Disaster Relief and Recovery

Where to begin, how to help—and what to avoid

In the wake of major disasters, the human spirit mobilizes many of us to do something. The images of the devastation can be heartbreaking, prompting us to ask, “How Can I Help?” The most effective way is to donate money to organizations on the ground working to provide relief and help affected communities rebuild.

After a disaster, many of us feel moved to help by collecting food, water, or clothing. Unless donors are coordinating efforts through platforms like Needs List, which matches specific needs of NGOs in nine countries to donors and local suppliers, in-kind donations can complicate logistics, creating added transportation costs and using up volunteer time moving and storing goods that aren’t a priority. In 2004, for example, following the Indian Ocean tsunami, a beach in Indonesia was filled with clothing donations. Disaster workers didn’t have time to sort and clean the old clothes, so the contributions rotted away, eventually becoming toxic and requiring additional aid to clear away.

That’s why donating money is more effective. Different disasters bring different needs. The only thing for certain is that needs vary by crisis, and are continuously changing. Financial donations allow nonprofits on the ground to respond to those needs as they emerge and evolve.

Communities typically go through different phases of a disaster. While media and donor attention is highest early on, needs remain long after the camera crews are gone. Funding to nonprofits is needed well beyond the initial phase and offers a huge opportunity for donors looking to make a greater impact.

Click below to learn about the humanitarian responses to three major world disasters, with examples of nonprofits that are working to address both immediate and longer-term needs.

Phases of Disaster Relief

Click each phase for more detail.

Hurricane Harvey

Atlantic Hurricanes

Harvey, Irma, and Maria

A dinghy arrives in Lesvos, Greece with more than 60 Syrian refugees, most of them children.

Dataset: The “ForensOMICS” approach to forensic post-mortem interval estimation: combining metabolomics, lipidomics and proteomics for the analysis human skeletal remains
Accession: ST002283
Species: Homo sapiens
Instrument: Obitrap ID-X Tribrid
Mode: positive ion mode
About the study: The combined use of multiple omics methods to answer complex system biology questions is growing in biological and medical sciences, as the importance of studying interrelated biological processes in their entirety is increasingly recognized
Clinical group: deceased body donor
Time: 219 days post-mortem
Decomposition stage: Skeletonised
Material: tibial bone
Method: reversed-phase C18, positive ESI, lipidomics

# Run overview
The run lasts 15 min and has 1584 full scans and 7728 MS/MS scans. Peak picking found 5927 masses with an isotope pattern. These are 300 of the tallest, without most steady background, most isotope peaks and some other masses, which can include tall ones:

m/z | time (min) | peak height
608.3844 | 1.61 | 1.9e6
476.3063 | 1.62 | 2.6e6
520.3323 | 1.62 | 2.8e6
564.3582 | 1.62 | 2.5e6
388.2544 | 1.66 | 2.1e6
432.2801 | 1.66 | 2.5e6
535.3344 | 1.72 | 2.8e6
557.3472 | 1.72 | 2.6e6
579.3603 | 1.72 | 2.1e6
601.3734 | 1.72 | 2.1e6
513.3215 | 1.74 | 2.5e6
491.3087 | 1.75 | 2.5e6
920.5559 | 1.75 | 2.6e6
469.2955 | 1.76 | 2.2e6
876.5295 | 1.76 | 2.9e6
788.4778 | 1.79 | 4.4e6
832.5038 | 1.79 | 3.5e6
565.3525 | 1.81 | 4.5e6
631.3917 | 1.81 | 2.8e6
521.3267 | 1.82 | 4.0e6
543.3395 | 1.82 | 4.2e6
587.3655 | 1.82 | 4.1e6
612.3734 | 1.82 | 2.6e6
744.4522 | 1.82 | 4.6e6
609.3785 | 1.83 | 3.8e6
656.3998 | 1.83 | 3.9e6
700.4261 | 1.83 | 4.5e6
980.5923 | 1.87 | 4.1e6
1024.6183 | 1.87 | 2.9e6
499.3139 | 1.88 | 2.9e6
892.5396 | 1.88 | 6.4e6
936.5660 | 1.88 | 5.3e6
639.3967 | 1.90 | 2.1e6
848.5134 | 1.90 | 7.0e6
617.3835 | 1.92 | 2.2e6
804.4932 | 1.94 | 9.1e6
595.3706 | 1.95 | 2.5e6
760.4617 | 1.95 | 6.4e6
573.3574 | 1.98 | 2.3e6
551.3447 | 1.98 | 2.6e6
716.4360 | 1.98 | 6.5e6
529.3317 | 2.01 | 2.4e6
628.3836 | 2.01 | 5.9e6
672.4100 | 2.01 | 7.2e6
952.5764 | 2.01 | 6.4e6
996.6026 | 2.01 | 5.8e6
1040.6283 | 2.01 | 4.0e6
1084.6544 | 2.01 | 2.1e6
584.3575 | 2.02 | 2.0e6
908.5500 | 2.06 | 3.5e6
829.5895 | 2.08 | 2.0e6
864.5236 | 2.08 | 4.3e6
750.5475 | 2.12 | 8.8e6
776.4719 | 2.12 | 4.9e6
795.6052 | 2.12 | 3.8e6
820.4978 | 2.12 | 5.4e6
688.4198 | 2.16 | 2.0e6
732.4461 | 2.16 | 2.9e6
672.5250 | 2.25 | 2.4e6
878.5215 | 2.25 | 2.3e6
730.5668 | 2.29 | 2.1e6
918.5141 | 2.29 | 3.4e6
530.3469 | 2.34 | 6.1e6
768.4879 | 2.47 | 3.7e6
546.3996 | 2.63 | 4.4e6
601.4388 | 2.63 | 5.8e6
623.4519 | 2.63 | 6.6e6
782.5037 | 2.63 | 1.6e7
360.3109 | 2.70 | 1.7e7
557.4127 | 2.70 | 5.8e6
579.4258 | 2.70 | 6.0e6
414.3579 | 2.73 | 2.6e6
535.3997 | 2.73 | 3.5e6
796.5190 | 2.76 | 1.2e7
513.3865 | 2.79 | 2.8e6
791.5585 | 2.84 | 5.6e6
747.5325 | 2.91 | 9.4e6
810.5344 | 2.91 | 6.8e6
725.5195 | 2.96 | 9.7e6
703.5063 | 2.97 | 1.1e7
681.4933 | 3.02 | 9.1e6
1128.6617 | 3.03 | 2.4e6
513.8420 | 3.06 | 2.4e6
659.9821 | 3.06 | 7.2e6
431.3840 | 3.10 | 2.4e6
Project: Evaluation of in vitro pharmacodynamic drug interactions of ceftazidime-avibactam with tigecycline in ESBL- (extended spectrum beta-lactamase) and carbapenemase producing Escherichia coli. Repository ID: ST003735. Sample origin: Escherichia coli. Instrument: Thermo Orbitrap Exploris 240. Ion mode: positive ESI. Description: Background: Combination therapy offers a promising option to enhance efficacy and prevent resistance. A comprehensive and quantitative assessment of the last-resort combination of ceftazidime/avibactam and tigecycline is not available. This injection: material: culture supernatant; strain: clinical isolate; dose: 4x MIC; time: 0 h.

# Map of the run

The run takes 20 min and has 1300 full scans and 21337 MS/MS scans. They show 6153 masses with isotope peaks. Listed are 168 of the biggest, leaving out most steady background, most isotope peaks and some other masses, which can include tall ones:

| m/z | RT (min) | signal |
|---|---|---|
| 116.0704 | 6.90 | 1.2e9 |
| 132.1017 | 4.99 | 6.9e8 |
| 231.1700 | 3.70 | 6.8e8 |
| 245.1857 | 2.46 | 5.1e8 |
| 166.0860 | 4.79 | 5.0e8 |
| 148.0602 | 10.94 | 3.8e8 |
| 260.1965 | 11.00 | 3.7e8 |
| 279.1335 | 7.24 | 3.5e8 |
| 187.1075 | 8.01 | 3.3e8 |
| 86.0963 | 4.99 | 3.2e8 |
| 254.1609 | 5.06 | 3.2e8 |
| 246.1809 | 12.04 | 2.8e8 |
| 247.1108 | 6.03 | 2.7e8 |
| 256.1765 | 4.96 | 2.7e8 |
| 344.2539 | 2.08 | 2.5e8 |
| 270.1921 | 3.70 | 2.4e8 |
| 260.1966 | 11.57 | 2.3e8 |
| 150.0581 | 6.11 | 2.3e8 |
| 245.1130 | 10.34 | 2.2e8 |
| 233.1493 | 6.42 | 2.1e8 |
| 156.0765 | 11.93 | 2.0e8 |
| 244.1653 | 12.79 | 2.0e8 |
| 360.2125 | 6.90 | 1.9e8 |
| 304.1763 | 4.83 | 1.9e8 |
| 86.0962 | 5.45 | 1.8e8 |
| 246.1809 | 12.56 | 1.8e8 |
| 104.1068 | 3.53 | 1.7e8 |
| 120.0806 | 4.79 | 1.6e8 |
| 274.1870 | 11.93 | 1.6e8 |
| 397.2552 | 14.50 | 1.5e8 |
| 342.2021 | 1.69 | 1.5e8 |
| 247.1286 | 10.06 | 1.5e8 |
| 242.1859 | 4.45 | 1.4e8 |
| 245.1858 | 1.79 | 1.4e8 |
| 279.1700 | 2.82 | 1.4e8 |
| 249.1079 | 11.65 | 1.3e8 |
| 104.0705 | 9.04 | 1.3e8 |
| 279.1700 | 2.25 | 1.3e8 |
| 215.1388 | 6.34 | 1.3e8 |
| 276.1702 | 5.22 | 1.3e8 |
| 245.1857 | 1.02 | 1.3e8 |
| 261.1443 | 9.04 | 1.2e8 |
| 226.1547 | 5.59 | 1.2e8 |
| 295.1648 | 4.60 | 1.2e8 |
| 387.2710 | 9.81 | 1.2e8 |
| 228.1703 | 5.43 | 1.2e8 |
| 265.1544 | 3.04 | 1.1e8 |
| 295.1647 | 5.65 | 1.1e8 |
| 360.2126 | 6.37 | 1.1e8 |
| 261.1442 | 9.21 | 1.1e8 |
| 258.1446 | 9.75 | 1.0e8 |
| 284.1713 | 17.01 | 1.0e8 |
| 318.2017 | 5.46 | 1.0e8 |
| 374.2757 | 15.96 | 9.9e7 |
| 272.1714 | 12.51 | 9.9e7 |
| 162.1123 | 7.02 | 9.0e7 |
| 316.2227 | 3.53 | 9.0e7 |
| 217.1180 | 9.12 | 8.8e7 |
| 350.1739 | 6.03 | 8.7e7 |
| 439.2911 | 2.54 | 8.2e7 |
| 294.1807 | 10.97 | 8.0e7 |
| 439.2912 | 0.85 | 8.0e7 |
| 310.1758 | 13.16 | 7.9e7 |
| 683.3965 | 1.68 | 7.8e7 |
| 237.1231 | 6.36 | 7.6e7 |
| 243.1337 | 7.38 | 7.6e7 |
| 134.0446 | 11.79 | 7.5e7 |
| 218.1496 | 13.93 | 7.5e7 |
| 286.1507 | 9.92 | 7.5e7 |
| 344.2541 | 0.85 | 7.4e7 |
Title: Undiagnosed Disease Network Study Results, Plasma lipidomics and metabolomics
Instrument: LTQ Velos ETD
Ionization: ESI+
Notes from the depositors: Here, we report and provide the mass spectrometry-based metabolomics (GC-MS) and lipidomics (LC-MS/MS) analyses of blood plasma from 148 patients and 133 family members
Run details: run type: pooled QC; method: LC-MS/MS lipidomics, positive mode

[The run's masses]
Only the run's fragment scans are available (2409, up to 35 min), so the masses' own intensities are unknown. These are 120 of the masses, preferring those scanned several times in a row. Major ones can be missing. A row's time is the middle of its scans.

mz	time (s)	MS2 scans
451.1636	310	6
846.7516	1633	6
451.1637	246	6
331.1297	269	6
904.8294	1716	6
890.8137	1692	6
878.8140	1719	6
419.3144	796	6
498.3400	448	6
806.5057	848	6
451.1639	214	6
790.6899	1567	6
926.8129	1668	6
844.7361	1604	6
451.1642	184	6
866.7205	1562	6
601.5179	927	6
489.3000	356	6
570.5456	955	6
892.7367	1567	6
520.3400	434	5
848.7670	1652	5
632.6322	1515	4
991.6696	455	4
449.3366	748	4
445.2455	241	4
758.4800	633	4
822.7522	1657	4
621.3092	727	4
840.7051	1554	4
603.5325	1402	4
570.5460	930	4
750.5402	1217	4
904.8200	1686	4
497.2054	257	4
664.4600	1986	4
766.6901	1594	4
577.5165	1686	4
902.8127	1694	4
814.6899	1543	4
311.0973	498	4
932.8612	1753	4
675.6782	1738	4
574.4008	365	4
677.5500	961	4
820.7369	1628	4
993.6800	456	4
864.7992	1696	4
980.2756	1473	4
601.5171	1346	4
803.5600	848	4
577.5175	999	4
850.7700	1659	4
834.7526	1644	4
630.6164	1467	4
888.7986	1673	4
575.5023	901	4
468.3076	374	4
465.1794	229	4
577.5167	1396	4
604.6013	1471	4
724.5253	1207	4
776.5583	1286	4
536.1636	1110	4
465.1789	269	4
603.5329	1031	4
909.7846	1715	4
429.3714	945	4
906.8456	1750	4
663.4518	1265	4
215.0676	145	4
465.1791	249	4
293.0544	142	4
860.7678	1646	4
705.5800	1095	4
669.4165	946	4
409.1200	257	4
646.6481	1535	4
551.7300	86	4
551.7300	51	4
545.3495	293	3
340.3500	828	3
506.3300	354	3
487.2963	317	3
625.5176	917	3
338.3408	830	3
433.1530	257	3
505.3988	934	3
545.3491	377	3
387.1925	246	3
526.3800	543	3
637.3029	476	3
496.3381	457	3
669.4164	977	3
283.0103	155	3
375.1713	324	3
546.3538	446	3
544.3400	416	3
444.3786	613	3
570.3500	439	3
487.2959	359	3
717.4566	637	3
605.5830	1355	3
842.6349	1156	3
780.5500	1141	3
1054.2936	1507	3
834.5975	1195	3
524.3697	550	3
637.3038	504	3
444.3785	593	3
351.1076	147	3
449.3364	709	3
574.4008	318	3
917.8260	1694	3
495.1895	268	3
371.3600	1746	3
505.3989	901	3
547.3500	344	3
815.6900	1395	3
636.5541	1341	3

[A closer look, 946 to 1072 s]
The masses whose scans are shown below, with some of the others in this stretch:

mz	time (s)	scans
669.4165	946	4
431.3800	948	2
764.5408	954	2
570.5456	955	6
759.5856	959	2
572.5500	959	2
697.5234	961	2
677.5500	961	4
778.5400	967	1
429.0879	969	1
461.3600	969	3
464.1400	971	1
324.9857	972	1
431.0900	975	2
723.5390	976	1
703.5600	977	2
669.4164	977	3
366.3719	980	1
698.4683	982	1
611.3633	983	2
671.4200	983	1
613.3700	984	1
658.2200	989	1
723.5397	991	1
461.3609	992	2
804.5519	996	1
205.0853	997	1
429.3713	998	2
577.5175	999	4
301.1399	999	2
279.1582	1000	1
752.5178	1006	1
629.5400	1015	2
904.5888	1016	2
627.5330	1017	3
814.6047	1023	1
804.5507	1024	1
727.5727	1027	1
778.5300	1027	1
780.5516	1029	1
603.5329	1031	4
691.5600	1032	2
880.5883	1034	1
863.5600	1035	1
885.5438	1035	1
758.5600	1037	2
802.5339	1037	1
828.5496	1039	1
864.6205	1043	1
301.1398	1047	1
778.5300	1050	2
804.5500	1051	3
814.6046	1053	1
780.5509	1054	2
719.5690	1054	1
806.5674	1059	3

Refugees

in Africa and the Middle East

Oxfam International

Famine

in North Africa and the Middle East

Disaster Relief Accountability

Keeping track of organizations and their effectiveness is challenging, especially since the chaos of disasters can invite corruption or misuse of donor funds. Three nonprofit organizations that can help include: Accountability Lab, the Disaster Accountability Project, and Center for Disaster Philanthropy.

  • Accountability Lab partners with local NGOs around the world to promote greater accountability and responsiveness of government and other institutions. After the Nepal earthquake, for example, Accountability Lab partners set up citizen “help desks” to coordinate relief efforts and serve as a conduit for on-the-ground information about what was and was not working.
  • The Disaster Accountability Project (DAP) has various reports investigating the effectiveness of agencies operating in a range of locations, including Haiti, Nepal, and New York after Superstorm Sandy. DAP also offers resources such as the Disaster Policy Wiki, which has more than 1,000 post-disaster relief policy recommendations to improve management systems. And DAP’s Relief Oversight Initiative focuses on improving the transparency of the humanitarian aid community.
  • The Center for Disaster Philanthropy tracks and provides information on various disasters, helps foundations and corporations come up with strategies for their disaster-related giving, and creates pooled funds for which they help vet grantees and which can be used flexibly to respond to changing conditions on the ground.